Latvia has its security policy roots in the membership in the North Atlantic Treaty Organisation (NATO), the member states of which share common values and the awareness that security co-operation is the most effective way of promoting security in their own countries and in the Euro-Atlantic area as a whole. Jointly with other Allies, Latvia takes part in NATO-led international operations.
NATO's new Strategic Concept
At their Summit meeting in Lisbon in November 2010, NATO heads of state and government adopted a new NATO Strategic Concept.
The earlier Strategic Concept was approved in 1999. Given the changes over the last decade both in the organisation itself and in the international security environment, the new concept provides answers to what the current core tasks of the Alliance are, by which capabilities and means NATO is going to carry them out, and how the Alliance currently positions itself within the international security architecture.
The 2010 Strategic Concept reconfirms NATO’s core tasks and principles: collective defence, and safeguarding the Allies’ territories and populations; readiness to deal with the current and emerging challenges and threats to security; appreciating its partnerships, and developing the military capabilities of the Alliance in close connection with political security tasks. Main accents in the Strategic Concept have been placed on collective defence as NATO’S core task, further modernization of NATO, a comprehensive approach to crises and operations, and the setting up of a missile defence system.
In the context of emerging threats, the Strategic Concept focuses on the enhancement of cyber-security policy.
The Allies in Lisbon took a decision to expand the existing anti-missile defence system, currently intended for the defence of armed forces in conflict regions, so that it would also defend member state territories and populations.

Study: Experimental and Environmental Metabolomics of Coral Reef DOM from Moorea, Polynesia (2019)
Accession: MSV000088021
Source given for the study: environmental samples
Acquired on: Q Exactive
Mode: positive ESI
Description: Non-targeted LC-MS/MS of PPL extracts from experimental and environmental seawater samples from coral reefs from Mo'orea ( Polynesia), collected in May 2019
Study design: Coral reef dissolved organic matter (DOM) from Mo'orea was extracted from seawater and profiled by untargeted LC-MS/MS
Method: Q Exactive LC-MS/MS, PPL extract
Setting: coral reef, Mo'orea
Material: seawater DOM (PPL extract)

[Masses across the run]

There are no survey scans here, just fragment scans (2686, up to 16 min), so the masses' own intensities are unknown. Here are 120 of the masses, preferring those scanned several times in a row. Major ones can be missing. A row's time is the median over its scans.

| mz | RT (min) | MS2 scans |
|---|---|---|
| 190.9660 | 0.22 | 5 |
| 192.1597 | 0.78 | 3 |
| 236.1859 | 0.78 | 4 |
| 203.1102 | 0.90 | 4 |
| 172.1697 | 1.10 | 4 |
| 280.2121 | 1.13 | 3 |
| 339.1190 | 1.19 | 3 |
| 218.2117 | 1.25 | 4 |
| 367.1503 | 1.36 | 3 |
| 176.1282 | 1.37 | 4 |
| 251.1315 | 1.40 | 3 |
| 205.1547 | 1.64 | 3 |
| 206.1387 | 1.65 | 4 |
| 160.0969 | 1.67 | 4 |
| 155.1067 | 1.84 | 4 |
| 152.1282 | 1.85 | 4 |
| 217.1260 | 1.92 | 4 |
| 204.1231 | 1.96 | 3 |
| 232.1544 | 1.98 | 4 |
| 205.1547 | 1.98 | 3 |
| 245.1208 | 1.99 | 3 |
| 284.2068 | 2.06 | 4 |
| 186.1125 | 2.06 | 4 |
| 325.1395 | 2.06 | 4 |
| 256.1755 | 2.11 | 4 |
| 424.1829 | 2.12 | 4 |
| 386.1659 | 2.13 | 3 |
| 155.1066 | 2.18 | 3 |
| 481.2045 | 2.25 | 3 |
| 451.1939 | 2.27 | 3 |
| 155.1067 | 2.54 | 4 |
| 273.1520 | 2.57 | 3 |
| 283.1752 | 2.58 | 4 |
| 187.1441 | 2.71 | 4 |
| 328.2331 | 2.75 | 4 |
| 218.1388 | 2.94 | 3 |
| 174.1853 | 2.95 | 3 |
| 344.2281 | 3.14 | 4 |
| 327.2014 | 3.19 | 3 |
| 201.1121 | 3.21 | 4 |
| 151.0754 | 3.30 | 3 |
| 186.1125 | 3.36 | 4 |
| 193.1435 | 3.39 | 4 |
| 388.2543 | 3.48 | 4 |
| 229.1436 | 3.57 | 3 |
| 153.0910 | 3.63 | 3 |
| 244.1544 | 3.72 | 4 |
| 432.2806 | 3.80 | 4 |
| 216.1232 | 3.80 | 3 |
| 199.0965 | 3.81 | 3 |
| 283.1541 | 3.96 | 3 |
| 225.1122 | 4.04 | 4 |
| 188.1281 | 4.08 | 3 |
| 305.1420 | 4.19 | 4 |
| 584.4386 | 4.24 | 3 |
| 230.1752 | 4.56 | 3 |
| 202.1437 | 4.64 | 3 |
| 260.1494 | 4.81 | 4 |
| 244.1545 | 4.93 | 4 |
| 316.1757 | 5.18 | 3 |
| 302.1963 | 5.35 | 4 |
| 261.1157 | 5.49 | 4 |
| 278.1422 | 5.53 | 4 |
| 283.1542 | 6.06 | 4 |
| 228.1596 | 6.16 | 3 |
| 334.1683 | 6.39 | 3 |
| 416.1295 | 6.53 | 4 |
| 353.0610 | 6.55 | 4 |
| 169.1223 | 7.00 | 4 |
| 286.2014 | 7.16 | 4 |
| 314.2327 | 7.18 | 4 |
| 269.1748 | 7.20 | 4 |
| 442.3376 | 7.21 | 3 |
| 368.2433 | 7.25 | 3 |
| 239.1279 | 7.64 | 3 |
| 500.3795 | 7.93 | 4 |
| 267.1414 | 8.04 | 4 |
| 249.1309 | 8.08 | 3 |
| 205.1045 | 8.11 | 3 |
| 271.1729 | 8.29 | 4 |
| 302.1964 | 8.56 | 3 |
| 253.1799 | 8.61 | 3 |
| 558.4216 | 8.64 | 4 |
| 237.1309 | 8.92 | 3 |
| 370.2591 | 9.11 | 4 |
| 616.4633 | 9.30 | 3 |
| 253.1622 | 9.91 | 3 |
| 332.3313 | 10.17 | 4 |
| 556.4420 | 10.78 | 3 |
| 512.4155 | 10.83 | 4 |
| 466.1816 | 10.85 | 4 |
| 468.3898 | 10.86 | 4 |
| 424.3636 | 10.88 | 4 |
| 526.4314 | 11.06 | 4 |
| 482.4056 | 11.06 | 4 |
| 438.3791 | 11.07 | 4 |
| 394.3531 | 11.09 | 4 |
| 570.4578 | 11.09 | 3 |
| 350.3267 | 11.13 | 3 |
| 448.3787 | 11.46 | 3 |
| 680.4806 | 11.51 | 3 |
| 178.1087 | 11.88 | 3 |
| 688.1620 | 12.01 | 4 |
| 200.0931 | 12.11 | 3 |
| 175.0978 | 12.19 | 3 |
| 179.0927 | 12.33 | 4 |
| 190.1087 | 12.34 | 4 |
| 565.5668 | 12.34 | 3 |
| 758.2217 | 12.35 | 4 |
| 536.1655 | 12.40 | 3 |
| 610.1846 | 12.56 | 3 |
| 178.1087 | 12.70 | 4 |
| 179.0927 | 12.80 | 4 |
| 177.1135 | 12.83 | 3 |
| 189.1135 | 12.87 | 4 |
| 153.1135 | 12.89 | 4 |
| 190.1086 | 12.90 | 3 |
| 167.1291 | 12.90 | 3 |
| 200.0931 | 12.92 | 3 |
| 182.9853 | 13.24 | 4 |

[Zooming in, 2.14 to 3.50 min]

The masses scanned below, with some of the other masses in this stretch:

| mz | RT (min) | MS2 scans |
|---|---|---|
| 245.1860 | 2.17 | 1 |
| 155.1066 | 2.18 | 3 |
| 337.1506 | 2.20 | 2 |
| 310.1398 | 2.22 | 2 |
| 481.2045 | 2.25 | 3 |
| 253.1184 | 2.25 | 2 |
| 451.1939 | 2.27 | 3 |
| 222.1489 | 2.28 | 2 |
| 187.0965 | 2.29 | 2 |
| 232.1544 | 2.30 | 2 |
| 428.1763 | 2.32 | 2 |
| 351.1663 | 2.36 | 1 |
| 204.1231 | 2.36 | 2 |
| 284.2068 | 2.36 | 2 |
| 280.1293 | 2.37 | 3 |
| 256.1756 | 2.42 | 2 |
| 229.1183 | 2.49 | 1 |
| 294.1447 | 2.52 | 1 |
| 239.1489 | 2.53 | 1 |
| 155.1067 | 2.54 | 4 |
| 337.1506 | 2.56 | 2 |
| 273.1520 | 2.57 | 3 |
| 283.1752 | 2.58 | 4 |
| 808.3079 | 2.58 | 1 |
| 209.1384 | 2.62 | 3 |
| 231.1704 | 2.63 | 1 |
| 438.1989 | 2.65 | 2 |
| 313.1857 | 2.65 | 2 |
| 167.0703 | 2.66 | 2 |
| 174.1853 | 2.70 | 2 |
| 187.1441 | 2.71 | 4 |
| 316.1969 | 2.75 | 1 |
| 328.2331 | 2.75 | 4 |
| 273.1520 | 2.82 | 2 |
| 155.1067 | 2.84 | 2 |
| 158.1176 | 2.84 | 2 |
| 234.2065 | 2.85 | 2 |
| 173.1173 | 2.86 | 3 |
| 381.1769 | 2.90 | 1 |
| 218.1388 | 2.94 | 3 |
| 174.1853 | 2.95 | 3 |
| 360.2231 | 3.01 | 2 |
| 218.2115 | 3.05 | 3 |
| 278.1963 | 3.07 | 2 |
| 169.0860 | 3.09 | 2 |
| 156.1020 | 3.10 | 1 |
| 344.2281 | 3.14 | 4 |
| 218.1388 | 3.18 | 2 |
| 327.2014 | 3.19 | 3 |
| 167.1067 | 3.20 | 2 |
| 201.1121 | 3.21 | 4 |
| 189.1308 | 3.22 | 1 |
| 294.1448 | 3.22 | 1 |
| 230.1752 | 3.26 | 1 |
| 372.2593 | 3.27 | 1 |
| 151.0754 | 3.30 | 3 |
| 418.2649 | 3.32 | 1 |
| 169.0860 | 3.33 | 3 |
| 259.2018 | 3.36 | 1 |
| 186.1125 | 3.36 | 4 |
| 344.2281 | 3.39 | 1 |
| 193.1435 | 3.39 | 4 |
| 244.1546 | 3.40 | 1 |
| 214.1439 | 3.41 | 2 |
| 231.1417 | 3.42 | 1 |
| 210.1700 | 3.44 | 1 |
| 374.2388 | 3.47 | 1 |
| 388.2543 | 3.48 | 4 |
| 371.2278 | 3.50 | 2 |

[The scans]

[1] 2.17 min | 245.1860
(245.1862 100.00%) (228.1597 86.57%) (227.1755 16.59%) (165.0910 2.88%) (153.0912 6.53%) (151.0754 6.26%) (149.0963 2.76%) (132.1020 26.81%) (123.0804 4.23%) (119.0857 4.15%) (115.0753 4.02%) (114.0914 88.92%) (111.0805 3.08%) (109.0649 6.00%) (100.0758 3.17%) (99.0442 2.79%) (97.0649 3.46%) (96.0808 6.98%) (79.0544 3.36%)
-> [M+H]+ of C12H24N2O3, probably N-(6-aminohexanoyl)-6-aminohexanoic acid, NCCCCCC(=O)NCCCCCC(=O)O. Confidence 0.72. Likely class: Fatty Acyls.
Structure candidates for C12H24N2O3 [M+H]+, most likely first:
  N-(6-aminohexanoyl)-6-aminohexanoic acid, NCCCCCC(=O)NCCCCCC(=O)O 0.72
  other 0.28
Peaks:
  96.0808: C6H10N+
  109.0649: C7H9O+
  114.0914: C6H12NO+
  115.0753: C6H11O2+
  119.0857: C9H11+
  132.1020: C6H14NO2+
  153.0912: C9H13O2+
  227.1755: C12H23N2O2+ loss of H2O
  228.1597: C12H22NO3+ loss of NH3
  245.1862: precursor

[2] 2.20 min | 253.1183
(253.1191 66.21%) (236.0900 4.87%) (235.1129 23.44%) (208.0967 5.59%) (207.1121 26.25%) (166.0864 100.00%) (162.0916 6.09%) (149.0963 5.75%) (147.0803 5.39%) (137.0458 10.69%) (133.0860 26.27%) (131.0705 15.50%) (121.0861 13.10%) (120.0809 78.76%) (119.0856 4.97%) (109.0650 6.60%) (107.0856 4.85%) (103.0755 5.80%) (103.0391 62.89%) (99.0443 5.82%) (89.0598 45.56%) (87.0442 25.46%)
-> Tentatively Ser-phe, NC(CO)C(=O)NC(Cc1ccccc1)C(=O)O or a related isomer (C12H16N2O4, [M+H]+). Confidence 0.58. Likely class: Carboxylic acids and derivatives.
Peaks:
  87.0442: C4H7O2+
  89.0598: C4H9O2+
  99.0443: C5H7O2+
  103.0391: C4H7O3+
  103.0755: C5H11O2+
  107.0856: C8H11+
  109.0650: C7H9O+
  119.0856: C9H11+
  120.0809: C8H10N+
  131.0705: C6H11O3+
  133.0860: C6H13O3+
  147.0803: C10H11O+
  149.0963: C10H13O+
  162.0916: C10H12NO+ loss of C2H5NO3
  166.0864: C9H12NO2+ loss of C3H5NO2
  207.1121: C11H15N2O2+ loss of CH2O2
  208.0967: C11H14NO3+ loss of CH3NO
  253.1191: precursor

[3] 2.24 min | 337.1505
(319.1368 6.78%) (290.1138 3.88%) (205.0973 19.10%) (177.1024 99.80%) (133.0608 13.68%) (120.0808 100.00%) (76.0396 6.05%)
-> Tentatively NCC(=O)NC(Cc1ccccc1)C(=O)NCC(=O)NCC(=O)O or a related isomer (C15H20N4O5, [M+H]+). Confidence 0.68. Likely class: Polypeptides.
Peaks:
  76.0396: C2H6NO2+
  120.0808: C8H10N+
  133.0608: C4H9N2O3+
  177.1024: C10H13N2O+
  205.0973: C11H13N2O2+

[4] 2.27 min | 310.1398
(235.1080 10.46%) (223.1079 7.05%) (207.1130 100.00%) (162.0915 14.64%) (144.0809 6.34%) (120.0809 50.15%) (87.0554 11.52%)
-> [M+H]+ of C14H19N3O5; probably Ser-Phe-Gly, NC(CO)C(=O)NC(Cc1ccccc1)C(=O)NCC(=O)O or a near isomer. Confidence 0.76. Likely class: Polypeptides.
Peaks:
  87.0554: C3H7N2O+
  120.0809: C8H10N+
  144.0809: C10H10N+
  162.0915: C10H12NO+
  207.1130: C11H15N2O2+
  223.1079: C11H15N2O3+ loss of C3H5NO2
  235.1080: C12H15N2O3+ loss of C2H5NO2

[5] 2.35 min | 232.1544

In Lisbon, the member states decided that a continued assessment of the Alliance’s policy on conventional and nuclear weapons was required in order to defend the Allied nations and to deter any security challenge. At the same time, NATO has reiterated more than once that NATO will remain a nuclear alliance as long as nuclear weapons exist.
The new concept devotes major attention also to co-operation with partners: both those across the existing formats, and with so-called global partners. The Summit decided to optimise its partnership instruments, which will by no means change the Alliance’s approach to the open door policy (enlargement) and to the need for engaging actively with other international actors in dealing with crises and conflicts (a comprehensive approach).
The Alliance needs co-operation with partners outside the transatlantic area in order to safeguard the Alliance populations against threats coming from remote areas of the world. The Concept confirms NATO’s readiness to work together with all countries which encounter similar security challenges. A particular attention is given to co-operation with the European Union.
The Strategic Concept reflects NATO’s role and involvement in managing and preventing crises, notably, given the new security challenges: terrorism, energy security, cyber security, maritime security.
In view of NATO’s experience with peace-keeping missions, the Alliance intends to increase crisis management capabilities, enhance intelligence sharing, pay greater attention to civilian-military planning, and promote the training of local forces. Implementing a comprehensive approach will take place in close co-operation with international actors. NATO has an essential role in this process, whereas UN, EU and other international and non-governmental organisations have greater experience and capacity in the fields of institution-building, development assistance projects, strengthening the judicial system and police.